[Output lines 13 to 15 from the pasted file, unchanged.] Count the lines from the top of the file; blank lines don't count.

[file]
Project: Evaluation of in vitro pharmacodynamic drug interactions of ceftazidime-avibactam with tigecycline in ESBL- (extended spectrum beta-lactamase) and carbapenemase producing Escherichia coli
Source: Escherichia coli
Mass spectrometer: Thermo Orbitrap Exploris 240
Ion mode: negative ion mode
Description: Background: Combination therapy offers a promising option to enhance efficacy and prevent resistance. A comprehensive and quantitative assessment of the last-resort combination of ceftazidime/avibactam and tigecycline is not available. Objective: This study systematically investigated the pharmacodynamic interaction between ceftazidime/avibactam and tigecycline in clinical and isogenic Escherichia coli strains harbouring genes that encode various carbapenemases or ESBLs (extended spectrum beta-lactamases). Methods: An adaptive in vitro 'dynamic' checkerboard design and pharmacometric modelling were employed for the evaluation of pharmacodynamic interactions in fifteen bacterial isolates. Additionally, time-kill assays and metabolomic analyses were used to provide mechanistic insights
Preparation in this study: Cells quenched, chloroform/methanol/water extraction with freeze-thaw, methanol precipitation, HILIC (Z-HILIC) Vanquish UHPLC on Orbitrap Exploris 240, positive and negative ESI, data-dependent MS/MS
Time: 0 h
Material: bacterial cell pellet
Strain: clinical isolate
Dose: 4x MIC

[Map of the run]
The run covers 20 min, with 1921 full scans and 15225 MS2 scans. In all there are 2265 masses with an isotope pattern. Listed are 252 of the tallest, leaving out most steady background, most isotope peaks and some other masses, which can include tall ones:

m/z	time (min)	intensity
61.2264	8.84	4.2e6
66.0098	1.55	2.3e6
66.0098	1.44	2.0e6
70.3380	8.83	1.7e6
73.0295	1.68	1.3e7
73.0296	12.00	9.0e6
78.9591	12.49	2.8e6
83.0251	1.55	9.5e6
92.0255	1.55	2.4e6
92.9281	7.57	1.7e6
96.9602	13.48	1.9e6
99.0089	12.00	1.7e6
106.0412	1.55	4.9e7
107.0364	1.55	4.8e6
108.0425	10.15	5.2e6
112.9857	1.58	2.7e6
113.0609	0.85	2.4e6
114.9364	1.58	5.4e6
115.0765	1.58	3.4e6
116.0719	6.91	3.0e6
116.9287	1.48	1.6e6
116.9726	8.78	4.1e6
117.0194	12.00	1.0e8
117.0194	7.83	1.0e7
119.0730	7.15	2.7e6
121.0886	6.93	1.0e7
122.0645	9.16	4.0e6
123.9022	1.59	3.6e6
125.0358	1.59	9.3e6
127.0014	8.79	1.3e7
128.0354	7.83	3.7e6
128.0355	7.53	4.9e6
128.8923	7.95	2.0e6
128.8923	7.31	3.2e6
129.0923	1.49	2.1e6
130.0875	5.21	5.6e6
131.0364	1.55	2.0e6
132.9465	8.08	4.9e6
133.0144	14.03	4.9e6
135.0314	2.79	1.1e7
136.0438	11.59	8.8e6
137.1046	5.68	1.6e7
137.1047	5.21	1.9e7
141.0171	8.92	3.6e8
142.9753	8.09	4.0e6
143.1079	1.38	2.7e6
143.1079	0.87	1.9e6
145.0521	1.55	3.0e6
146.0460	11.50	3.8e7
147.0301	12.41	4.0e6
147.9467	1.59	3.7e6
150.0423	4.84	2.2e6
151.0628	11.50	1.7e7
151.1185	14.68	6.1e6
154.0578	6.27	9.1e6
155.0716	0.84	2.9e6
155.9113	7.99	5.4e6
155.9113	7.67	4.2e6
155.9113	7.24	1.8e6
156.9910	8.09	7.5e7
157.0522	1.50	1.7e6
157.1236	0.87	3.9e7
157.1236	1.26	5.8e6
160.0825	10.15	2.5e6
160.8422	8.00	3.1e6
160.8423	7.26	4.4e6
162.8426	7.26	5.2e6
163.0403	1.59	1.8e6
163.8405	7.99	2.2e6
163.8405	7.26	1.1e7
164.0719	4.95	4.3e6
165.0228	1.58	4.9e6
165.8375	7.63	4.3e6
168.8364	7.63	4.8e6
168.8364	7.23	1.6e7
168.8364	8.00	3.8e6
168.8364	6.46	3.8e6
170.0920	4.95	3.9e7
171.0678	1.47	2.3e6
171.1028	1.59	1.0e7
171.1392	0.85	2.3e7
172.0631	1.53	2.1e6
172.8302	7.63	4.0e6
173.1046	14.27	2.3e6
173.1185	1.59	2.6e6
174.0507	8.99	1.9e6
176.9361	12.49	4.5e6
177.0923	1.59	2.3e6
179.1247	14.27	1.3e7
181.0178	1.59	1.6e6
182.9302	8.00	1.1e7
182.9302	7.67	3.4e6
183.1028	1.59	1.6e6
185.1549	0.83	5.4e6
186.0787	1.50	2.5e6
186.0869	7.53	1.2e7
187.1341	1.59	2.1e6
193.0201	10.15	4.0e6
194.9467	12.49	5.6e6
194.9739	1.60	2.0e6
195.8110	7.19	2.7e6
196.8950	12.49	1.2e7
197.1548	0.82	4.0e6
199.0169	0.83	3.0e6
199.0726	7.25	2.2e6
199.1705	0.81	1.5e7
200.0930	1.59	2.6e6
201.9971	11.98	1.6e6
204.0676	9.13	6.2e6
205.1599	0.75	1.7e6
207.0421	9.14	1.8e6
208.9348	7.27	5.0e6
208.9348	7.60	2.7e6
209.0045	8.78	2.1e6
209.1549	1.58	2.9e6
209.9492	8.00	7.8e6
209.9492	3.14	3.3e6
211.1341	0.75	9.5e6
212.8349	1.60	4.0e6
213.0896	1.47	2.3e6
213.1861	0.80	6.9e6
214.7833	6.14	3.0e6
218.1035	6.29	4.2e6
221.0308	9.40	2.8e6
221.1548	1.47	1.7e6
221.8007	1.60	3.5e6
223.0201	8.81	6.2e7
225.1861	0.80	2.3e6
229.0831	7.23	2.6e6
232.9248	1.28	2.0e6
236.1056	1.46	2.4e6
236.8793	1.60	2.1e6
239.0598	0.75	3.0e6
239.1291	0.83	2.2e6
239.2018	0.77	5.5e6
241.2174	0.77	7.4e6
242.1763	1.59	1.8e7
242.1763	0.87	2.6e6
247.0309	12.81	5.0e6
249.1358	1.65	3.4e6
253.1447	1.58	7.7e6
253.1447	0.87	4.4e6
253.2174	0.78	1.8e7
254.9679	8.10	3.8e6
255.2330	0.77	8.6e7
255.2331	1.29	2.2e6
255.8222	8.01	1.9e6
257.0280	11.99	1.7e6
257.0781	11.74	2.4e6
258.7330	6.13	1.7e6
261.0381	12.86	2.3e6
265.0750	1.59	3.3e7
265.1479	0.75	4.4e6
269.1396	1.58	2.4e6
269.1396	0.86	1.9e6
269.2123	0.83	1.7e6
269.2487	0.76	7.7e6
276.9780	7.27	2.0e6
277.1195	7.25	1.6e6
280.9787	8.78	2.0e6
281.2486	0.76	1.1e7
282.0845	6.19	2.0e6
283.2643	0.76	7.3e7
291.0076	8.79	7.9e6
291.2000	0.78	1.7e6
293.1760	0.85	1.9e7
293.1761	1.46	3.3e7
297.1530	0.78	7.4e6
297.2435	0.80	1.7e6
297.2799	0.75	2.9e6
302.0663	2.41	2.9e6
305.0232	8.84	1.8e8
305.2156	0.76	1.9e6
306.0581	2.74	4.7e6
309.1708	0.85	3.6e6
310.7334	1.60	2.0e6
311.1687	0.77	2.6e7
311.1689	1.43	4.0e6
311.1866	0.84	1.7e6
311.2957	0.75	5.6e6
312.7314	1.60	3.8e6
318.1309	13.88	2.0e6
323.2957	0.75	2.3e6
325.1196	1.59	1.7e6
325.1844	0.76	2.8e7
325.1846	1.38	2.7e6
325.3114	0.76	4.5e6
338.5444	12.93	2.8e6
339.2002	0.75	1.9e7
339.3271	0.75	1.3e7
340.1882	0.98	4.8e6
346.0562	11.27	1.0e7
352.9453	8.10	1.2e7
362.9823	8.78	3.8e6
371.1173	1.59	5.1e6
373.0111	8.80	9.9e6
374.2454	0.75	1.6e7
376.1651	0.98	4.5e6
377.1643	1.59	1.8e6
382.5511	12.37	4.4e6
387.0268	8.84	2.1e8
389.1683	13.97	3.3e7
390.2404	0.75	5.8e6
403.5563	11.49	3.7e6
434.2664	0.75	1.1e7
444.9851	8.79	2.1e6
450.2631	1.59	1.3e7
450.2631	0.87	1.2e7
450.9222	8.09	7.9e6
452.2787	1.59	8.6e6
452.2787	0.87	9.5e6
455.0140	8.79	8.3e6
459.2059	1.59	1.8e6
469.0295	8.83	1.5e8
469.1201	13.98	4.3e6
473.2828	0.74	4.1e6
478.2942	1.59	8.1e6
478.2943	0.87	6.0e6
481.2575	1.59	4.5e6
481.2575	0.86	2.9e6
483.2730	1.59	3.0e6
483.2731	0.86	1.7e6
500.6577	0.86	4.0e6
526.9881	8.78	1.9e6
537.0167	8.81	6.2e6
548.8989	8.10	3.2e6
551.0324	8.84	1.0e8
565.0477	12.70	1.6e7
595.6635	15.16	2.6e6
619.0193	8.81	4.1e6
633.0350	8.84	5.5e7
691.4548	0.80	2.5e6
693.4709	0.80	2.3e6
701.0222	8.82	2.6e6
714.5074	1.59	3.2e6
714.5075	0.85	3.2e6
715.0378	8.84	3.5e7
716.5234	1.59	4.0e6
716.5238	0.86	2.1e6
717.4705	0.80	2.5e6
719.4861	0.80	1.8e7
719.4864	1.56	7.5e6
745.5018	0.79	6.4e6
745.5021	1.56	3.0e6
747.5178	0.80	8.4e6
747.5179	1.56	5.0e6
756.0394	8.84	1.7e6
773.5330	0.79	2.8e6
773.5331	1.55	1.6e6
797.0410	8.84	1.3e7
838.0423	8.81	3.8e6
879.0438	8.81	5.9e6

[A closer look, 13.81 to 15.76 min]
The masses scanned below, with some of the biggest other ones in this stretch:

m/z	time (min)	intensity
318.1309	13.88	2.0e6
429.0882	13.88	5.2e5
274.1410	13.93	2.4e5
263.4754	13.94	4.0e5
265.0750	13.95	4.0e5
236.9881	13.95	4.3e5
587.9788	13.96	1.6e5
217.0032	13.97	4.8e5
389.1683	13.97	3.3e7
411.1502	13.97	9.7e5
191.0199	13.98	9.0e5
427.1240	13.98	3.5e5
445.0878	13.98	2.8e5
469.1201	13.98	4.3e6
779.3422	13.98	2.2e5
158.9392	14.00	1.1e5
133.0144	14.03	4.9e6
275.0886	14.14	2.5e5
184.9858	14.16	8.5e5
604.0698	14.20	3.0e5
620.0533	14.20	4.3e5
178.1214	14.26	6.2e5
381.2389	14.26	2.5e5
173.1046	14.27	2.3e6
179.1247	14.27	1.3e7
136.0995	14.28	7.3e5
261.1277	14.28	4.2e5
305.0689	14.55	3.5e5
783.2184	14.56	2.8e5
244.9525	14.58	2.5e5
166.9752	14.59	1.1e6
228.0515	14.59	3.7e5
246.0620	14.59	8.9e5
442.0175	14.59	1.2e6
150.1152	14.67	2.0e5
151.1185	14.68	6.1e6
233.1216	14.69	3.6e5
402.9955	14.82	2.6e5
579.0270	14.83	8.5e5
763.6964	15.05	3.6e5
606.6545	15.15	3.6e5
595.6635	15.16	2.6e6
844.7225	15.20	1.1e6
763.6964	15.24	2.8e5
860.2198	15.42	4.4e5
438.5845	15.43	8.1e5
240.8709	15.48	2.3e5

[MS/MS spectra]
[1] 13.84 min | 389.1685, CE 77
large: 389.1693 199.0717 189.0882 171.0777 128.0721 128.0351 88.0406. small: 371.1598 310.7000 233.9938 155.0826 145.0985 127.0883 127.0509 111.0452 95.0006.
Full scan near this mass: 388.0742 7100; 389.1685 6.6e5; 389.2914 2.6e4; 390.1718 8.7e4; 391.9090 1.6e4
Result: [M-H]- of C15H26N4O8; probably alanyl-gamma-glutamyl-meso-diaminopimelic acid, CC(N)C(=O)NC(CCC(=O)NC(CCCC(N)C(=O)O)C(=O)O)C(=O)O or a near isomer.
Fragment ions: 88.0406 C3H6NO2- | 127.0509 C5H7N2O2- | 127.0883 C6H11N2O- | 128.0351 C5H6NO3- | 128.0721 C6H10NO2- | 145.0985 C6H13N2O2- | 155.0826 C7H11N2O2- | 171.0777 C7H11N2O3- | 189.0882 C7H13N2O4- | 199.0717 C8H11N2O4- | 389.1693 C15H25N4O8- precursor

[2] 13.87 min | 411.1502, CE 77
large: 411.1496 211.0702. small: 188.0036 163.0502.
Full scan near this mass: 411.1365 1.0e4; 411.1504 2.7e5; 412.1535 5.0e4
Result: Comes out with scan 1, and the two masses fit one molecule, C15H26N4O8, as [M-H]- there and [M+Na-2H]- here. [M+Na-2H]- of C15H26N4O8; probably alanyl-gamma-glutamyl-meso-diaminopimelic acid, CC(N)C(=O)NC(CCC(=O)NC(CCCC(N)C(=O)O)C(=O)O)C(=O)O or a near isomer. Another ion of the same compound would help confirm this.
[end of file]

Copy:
m/z	time (min)	intensity
61.2264	8.84	4.2e6
66.0098	1.55	2.3e6